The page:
Globalizing the SMB    



Through ever increasing globalization and the use of the public Internet, many small and medium businesses are looking to move beyond their home countries to tap into globally available markets. And they look to compete with the big guys, wanting to support enterprise-level services for their staff and customers. After reading this paper you will better understand the Information Communication Technology (ICT) challenges you will face and points you must consider if you are looking to run your business globally.

What to Consider
Taking your company global is more then just hanging a shingle up in a second or third time zone. It means providing globally accessible IT services such as email and file storage to all staff and managing geographically dispersed data. The issues include providing upgraded connectivity and availability and of course speed of access. You will need to consider the regionally local laws and regulations concerning data you hold on a country’s citizens. And your industry may have specific compliancy concerns to take into consideration as well.

I am not going to delve into the any legal or compliancy considerations in this article, but I strongly encourage you to look into them.

The Plan – How Not To
The plan is to have a plan, a comprehensive plan which is to be shared and understood by all stakeholders.

The biggest issue I have seen when a company decides to go global is their lack of foresight, of strategic planning. Typically, in the SMB space, when a new office is set up, the ICT plan, or lack there of, goes like this:
  1. Purchase PCs, software, perhaps a server, and needed connectivity gear.
  2. Order access to the Internet.
  3. Hire a local IT professional to set up the new network and office.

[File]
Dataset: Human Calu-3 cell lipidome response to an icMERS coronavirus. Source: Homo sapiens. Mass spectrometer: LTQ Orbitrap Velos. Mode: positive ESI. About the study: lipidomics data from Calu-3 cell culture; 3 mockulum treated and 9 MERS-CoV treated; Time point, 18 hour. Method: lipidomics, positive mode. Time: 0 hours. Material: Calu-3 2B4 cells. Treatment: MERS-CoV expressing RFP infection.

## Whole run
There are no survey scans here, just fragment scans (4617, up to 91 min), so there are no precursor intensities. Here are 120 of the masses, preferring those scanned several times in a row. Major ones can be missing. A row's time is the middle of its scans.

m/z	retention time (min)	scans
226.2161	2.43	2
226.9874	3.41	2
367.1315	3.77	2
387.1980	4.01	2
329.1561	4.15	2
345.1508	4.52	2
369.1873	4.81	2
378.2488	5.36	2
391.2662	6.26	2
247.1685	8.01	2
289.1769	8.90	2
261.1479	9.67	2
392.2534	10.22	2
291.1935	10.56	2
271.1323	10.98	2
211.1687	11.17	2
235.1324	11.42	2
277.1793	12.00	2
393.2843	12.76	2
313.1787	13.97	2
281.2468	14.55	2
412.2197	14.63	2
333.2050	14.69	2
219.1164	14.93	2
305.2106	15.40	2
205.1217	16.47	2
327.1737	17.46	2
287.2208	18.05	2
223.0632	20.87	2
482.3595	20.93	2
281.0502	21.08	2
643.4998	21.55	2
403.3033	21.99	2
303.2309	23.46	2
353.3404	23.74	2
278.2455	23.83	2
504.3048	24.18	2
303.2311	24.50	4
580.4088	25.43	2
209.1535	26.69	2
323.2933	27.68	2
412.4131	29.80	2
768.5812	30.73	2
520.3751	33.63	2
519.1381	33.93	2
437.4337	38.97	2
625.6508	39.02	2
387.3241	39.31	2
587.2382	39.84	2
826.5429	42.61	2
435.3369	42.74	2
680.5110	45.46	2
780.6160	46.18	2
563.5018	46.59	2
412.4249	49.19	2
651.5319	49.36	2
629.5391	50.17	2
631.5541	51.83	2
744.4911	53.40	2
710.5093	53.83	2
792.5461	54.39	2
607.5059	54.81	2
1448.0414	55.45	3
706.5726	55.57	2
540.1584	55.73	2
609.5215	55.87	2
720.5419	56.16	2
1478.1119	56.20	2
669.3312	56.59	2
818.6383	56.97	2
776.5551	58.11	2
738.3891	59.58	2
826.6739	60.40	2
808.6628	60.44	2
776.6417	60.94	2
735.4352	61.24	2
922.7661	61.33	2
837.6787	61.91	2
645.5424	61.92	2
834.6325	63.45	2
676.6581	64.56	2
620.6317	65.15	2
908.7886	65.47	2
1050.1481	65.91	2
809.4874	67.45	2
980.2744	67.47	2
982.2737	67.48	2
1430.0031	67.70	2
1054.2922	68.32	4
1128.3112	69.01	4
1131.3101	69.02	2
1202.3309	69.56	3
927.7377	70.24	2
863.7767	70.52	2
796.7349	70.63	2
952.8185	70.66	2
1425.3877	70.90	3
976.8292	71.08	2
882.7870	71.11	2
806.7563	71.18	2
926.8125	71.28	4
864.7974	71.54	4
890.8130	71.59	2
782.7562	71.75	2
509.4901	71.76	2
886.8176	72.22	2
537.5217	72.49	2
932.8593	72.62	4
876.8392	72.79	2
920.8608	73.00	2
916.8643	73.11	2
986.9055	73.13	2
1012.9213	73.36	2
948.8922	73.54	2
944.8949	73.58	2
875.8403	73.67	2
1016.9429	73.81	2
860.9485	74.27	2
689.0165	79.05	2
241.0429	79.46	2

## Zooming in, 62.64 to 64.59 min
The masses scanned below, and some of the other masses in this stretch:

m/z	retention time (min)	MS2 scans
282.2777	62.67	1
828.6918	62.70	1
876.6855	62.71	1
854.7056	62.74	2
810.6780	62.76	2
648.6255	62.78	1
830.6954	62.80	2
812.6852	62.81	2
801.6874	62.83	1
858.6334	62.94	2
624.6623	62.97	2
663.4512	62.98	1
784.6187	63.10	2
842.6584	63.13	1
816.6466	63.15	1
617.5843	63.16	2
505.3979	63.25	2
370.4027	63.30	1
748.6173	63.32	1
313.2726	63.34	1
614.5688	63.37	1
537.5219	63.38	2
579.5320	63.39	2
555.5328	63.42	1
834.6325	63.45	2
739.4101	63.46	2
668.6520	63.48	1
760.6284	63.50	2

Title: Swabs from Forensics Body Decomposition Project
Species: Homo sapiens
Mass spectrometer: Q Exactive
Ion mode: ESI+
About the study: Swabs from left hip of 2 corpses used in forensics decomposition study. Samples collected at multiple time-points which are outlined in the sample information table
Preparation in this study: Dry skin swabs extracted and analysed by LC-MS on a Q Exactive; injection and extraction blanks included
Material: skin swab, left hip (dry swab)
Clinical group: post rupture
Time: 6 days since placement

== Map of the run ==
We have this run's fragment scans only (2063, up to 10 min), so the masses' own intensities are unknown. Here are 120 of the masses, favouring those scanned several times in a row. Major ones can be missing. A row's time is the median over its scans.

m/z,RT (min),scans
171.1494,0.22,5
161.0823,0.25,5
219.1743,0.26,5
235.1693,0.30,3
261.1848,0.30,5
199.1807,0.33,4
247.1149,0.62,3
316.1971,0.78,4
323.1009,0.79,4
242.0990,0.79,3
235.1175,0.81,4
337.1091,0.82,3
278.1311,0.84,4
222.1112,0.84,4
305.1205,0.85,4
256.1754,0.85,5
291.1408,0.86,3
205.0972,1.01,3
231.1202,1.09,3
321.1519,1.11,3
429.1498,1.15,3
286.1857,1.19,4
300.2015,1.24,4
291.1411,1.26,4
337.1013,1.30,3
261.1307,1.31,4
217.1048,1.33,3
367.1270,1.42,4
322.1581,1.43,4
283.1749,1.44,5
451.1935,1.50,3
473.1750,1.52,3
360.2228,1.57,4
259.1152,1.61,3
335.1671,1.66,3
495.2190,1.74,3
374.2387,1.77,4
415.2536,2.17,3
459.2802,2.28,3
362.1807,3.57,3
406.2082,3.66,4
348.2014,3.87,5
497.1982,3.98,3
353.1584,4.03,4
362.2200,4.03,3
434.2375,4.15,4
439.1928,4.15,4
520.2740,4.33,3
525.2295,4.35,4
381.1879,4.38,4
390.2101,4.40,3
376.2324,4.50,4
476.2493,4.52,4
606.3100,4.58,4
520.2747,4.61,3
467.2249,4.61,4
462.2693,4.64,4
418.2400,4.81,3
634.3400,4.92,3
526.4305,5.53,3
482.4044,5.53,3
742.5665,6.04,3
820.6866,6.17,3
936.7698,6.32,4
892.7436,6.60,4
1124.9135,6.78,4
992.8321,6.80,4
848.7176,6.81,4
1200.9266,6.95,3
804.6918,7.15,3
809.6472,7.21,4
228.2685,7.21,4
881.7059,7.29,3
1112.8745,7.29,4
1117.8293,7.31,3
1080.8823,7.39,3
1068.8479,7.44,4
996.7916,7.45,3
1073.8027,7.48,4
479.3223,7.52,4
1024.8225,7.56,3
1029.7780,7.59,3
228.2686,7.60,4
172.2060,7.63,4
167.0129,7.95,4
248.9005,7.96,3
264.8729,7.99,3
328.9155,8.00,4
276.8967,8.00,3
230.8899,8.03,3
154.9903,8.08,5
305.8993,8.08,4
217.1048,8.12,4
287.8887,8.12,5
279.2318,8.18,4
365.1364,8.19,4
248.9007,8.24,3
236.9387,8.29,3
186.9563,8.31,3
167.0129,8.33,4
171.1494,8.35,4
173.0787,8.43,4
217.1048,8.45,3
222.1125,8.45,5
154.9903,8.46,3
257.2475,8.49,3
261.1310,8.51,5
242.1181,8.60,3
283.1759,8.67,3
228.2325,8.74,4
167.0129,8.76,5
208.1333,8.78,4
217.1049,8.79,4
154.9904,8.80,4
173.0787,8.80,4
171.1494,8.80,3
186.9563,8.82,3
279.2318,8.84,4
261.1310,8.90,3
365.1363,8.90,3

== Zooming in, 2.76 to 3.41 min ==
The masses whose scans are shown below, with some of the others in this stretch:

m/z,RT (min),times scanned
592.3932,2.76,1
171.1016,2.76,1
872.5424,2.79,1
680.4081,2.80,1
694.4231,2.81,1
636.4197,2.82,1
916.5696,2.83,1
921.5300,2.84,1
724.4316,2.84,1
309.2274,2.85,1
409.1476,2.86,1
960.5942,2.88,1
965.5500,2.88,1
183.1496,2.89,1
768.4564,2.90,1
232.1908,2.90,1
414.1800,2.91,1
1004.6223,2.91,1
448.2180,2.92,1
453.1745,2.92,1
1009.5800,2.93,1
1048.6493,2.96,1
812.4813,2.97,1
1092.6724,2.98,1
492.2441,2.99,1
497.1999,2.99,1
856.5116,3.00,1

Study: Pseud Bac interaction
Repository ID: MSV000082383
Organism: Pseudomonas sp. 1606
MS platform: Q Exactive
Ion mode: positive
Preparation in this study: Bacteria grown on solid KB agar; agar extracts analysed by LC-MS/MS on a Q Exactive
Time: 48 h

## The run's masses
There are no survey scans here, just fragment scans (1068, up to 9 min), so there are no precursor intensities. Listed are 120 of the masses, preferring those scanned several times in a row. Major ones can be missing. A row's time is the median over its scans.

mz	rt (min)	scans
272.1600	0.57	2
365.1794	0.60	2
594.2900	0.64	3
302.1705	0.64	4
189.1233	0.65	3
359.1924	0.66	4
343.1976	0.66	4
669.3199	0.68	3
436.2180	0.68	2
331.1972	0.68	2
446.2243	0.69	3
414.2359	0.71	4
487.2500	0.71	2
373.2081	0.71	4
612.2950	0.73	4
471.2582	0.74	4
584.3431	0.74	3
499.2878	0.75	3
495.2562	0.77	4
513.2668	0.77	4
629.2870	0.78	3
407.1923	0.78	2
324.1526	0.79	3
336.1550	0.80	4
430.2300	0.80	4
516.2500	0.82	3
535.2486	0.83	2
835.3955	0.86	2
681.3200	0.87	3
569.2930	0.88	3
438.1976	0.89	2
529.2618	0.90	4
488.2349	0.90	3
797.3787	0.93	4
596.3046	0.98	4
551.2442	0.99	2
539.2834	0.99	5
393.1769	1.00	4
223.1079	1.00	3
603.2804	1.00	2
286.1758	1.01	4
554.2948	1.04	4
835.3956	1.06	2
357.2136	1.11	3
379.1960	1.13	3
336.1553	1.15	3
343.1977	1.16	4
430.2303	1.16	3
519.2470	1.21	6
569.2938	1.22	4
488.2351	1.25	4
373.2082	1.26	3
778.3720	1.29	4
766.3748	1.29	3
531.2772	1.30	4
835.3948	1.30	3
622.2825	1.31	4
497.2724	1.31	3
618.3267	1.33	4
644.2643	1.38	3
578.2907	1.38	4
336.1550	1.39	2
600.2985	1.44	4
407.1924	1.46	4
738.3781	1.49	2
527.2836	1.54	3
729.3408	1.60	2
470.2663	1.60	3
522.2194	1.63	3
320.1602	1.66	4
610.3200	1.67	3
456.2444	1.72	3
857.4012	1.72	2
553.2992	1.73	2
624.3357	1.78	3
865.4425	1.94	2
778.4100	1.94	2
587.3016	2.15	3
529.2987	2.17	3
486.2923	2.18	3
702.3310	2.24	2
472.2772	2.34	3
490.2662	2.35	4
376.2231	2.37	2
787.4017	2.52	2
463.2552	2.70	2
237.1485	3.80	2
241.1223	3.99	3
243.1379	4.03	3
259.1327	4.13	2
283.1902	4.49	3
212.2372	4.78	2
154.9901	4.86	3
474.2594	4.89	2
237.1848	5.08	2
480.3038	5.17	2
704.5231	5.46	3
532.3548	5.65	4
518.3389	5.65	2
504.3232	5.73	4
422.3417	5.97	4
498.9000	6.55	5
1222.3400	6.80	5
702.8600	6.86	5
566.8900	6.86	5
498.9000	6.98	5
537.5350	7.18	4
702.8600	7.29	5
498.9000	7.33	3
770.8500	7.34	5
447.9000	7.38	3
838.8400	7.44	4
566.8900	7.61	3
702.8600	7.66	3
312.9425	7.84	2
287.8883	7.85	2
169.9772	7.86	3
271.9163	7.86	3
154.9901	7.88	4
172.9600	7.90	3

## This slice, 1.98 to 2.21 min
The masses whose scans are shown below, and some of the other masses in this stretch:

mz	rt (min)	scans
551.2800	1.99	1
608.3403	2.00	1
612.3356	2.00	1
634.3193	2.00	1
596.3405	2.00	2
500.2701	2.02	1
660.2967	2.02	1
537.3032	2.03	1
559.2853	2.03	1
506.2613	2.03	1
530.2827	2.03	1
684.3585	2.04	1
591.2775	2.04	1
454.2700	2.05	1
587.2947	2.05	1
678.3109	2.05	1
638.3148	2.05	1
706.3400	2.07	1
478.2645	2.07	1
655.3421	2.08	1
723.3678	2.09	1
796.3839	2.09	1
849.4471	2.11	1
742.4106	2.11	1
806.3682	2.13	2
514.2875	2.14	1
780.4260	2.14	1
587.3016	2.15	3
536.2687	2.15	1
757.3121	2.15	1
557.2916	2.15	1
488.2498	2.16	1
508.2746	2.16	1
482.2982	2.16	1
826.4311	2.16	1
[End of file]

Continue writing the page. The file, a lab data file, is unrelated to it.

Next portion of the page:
Once everything is up and running then and only then do the stakeholders wonder about how to connect the new office network with other locations. Since the default settings for network devices are typically left as is, invariably one of the networks has to be renumbered. Occasionally the original purchases aren’t adequate, and new hardware needs to be acquired to support the required functionality between locations.

Do you see how additional up-front planning could have saved headaches, time, and money?

The Plan – How To
Here is a plan on how not to waste these business-precious resources. By having a well thought out plan in advance, the new office can be properly equipped the first time around. IP address allocation is controlled up front. Configurations are done right the first time and don’t require changes. Additionally, once the plan is available, opening third and fourth and fifth locations is much easier, almost cookie-cutter. The essential elements of such a plan are:
  • Assigning a global IP addressing scheme.
  • Specifying a list of standard equipment & approved manufacturers.
  • Specifying standard connectivity requirements.
  • Documenting the standard settings.
Multiple Location Data Management
Moving on, we know that business-critical information stored in documents and databases must be preserved, or backed up. In single location ICT deployments this is usually done using disk-to-tape storage or disk-to-disk replication. Access to all organizational data is simple in a single location since it is available on the network. When going global, access to the data of the entire organization is restricted by the speed and availability of connectivity between locations.